Visual Object Classes Challenge 2012 Dataset (VOC2012) VOCtrainval_11-May-2012.tar
Everingham, M. and Van~Gool, L. and Williams, C. K. I. and Winn, J. and Zisserman, A.

Type: Dataset
Tags: VOC

title= {Visual Object Classes Challenge 2012 Dataset (VOC2012) VOCtrainval_11-May-2012.tar},
journal= {},
author= {Everingham, M. and Van~Gool, L. and Williams, C. K. I. and Winn, J. and Zisserman, A.},
year= {2012},
url= {},
abstract= {##Introduction
The main goal of this challenge is to recognize objects from a number of visual object classes in realistic scenes (i.e. not pre-segmented objects). It is fundamentally a supervised learning learning problem in that a training set of labelled images is provided. The twenty object classes that have been selected are:

* Person: person
* Animal: bird, cat, cow, dog, horse, sheep
* Vehicle: aeroplane, bicycle, boat, bus, car, motorbike, train
* Indoor: bottle, chair, dining table, potted plant, sofa, tv/monitor

There are three main object recognition competitions: classification, detection, and segmentation, a competition on action classification, and a competition on large scale recognition run by ImageNet. In addition there is a "taster" competition on person layout.

##Classification/Detection Competitions

Classification: For each of the twenty classes, predicting presence/absence of an example of that class in the test image.
Detection: Predicting the bounding box and label of each object from the twenty target classes in the test image.
20 classes

* aeroplane
* bicycle	
* bird	
* boat	
* bottle	
* bus	
* car	
* cat	
* chair
* cow
* dining table	
* dog	
* horse	
* motorbike
* 	person	
* potted plant
* sheep
* sofa
* train	
* tv/monitor
Participants may enter either (or both) of these competitions, and can choose to tackle any (or all) of the twenty object classes. The challenge allows for two approaches to each of the competitions:

1. Participants may use systems built or trained using any methods or data excluding the provided test sets.
2. Systems are to be built or trained using only the provided training/validation data.

The intention in the first case is to establish just what level of success can currently be achieved on these problems and by what method; in the second case the intention is to establish which method is most successful given a specified training set.

Segmentation Competition

Segmentation: Generating pixel-wise segmentations giving the class of the object visible at each pixel, or "background" otherwise.

##Action Classification Competition

Action Classification: Predicting the action(s) being performed by a person in a still image.

* jumping	
* phoning
* playinginstrument	
* reading	
* ridingbike
* ridinghorse	
* running	
* takingphoto	
* usingcomputer	
* walking
In 2012 there are two variations of this competition, depending on how the person whose actions are to be classified is identified in a test image: (i) by a tight bounding box around the person; (ii) by only a single point located somewhere on the body. The latter competition aims to investigate the performance of methods given only approximate localization of a person, as might be the output from a generic person detector.

##ImageNet Large Scale Visual Recognition Competition

The goal of this competition is to estimate the content of photographs for the purpose of retrieval and automatic annotation using a subset of the large hand-labeled ImageNet dataset (10,000,000 labeled images depicting 10,000+ object categories) as training. Test images will be presented with no initial annotation - no segmentation or labels - and algorithms will have to produce labelings specifying what objects are present in the images. In this initial version of the challenge, the goal is only to identify the main objects present in images, not to specify the location of objects.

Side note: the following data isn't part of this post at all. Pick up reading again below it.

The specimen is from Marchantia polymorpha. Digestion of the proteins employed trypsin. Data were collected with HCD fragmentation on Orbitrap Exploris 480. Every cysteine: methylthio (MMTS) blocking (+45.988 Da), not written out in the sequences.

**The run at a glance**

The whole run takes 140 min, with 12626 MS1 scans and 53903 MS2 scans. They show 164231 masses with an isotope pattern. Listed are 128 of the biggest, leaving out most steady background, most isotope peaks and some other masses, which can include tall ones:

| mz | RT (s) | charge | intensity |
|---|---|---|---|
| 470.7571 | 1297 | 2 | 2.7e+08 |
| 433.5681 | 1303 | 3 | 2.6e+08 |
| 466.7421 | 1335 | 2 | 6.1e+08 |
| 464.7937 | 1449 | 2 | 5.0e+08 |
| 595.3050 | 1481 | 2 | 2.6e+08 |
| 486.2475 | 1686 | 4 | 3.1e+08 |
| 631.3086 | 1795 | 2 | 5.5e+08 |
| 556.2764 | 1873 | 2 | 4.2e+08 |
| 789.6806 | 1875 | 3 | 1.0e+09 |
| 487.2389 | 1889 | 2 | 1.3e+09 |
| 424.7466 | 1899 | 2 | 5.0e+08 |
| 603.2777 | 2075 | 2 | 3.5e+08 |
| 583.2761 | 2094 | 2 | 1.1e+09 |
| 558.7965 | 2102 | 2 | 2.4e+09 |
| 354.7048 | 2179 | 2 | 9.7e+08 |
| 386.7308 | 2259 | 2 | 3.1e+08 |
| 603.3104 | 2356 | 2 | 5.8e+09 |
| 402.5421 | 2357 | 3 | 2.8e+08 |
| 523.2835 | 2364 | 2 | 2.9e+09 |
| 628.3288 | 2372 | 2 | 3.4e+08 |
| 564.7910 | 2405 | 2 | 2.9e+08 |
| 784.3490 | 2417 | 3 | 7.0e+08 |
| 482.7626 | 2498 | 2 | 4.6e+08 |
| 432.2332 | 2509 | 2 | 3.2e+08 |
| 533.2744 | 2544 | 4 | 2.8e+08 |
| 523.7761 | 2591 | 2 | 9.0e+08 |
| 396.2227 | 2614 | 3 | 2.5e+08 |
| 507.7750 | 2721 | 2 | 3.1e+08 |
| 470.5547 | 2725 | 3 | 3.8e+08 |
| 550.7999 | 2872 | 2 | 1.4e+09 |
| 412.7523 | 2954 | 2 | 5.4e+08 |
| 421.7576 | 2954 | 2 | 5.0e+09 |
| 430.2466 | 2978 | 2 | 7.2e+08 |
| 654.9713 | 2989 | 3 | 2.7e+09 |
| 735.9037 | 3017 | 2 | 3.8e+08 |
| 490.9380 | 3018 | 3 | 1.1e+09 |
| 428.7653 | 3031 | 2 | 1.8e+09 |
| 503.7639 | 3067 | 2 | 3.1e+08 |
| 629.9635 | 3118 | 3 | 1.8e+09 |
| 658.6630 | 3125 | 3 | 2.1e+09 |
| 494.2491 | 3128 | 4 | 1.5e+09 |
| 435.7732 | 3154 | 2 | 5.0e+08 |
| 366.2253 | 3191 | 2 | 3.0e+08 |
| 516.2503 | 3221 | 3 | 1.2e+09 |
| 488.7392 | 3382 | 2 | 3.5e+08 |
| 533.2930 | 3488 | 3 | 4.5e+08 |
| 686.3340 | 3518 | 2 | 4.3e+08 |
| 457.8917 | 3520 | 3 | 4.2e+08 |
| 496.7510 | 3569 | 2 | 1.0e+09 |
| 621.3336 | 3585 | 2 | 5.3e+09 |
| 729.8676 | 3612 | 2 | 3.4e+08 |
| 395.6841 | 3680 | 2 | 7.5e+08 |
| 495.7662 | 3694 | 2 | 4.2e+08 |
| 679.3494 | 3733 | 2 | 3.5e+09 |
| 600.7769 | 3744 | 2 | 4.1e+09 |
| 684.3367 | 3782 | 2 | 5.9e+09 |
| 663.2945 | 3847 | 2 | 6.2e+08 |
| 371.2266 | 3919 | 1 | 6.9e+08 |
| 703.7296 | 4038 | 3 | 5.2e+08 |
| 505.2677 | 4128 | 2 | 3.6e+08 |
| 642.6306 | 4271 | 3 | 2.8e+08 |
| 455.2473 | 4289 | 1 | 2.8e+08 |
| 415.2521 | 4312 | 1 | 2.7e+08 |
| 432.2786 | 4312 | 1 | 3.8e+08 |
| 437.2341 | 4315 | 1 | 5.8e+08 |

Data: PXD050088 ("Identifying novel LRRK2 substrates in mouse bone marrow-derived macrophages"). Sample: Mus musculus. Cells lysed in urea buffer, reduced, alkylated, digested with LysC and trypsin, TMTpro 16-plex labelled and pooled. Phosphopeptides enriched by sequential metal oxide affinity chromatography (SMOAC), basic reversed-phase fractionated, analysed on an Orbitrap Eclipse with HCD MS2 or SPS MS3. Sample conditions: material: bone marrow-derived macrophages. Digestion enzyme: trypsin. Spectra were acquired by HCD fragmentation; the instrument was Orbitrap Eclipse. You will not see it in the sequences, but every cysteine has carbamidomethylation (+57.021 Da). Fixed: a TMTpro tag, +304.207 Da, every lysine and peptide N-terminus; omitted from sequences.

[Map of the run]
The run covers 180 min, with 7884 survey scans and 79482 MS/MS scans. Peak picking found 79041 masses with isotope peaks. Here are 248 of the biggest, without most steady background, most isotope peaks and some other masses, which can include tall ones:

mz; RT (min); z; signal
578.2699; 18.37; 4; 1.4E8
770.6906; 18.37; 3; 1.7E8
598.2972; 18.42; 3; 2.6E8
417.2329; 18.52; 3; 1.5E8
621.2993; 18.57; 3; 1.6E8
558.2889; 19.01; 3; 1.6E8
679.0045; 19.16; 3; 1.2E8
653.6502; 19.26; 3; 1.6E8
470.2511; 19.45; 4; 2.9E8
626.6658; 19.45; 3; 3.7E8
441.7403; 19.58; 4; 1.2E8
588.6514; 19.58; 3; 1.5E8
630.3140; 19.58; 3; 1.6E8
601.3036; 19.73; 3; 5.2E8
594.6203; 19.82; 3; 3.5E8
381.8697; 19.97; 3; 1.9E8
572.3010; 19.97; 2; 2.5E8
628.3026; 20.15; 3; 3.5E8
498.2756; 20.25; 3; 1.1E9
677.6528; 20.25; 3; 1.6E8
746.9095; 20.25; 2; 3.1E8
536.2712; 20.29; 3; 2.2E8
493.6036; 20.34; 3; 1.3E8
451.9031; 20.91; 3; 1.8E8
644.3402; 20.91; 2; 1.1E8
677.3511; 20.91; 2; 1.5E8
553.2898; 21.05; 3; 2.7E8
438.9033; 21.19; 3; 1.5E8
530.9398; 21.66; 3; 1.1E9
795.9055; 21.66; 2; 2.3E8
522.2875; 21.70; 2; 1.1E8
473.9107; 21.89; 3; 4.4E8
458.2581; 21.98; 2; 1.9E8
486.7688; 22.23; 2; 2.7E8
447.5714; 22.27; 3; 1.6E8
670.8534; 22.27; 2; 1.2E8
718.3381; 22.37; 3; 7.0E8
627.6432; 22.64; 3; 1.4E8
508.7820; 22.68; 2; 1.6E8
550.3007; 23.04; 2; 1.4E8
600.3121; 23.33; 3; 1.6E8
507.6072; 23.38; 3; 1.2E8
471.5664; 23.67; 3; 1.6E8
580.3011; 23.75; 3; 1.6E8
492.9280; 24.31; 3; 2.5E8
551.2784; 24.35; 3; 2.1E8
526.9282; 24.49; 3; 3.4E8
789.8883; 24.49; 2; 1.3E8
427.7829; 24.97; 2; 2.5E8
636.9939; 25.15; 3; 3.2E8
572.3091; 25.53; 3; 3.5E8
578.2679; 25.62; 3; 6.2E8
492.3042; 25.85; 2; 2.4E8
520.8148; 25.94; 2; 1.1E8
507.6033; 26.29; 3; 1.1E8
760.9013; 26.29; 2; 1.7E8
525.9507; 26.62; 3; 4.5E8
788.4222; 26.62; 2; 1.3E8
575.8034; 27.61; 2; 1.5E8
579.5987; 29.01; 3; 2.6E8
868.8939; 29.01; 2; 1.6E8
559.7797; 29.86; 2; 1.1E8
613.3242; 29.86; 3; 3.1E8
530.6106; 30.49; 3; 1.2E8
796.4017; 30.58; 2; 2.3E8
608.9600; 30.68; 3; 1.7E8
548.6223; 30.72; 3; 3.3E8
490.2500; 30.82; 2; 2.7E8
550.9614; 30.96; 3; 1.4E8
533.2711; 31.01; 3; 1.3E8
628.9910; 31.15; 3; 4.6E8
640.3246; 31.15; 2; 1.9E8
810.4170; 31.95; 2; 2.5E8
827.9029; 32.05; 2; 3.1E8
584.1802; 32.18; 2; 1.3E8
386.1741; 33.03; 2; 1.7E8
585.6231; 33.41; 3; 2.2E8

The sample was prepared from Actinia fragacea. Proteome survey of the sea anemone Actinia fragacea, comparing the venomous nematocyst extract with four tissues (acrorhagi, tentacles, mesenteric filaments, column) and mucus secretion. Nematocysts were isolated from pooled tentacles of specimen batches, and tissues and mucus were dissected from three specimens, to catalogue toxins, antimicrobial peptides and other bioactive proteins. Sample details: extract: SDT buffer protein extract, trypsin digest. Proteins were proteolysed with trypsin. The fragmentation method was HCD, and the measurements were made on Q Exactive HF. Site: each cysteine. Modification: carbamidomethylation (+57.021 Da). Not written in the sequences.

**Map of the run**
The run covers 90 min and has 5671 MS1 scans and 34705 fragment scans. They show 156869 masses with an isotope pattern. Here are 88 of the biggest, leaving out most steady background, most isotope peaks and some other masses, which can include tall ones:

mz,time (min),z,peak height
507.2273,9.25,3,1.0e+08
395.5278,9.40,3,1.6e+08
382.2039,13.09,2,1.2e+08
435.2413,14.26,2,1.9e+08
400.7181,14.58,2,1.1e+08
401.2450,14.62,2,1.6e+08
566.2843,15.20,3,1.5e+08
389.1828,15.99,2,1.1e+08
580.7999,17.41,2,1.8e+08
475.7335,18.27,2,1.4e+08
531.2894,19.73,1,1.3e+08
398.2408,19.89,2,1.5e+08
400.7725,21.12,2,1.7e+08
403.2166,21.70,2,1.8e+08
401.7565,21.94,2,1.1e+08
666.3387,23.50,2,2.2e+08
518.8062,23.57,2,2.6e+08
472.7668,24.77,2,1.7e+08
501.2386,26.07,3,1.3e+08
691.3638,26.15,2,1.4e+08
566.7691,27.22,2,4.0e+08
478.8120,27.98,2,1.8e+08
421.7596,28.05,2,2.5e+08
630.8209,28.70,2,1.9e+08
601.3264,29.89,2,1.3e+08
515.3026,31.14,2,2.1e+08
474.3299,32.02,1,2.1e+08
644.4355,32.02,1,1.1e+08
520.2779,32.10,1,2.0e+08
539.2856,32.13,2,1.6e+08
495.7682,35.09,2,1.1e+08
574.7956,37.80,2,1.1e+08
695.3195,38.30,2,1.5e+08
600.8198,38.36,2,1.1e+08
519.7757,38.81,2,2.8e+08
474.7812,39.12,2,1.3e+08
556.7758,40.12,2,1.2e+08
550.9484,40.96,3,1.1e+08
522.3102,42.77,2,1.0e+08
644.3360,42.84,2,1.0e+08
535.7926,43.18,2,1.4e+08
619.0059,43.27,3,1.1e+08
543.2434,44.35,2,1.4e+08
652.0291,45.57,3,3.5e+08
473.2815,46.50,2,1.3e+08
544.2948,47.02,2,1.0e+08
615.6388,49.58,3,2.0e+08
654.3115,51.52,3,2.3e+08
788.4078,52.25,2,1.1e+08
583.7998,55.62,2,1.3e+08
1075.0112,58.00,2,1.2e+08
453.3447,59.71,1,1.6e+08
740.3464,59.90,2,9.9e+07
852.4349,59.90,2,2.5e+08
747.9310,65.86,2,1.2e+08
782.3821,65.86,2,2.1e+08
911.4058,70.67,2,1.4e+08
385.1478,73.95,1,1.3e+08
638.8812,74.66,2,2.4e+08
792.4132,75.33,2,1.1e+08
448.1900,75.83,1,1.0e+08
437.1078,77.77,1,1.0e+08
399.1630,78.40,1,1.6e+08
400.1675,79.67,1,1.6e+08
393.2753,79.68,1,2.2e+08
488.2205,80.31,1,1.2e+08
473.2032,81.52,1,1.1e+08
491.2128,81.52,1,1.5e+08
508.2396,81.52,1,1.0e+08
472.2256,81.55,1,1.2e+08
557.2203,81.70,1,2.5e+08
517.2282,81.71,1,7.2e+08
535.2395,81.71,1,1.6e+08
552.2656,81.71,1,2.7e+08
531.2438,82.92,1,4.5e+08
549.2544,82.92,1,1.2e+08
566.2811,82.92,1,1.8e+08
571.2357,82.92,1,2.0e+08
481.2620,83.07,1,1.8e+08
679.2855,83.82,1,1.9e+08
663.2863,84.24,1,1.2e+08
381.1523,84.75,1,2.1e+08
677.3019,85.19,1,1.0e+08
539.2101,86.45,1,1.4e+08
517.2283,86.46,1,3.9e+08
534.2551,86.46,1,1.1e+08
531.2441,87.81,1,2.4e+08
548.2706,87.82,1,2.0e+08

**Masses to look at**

Further details can be found at the ImageNet website.

##Person Layout Taster Competition
Person Layout: Predicting the bounding box and label of each part of a person (head, hands, feet).

To download the training/validation data, see the development kit.

The training data provided consists of a set of images; each image has an annotation file giving a bounding box and object class label for each object in one of the twenty classes present in the image. Note that multiple objects from multiple classes may be present in the same image. Annotation was performed according to a set of guidelines distributed to all annotators.

A subset of images are also annotated with pixel-wise segmentation of each object present, to support the segmentation competition.

Images for the action classification task are disjoint from those of the classification/detection/segmentation tasks. They have been partially annotated with people, bounding boxes, reference points and their actions. Annotation was performed according to a set of guidelines distributed to all annotators.

Images for the person layout taster, where the test set is disjoint from the main tasks, have been additionally annotated with parts of the people (head/hands/feet).

The data will be made available in two stages; in the first stage, a development kit will be released consisting of training and validation data, plus evaluation software (written in MATLAB). One purpose of the validation set is to demonstrate how the evaluation software works ahead of the competition submission.

In the second stage, the test set will be made available for the actual competition. As in the VOC2008-2011 challenges, no ground truth for the test data will be released.

The data has been split into 50% for training/validation and 50% for testing. The distributions of images and objects by class are approximately equal across the training/validation and test sets. Statistics of the database are online.
keywords= {VOC},
terms= {}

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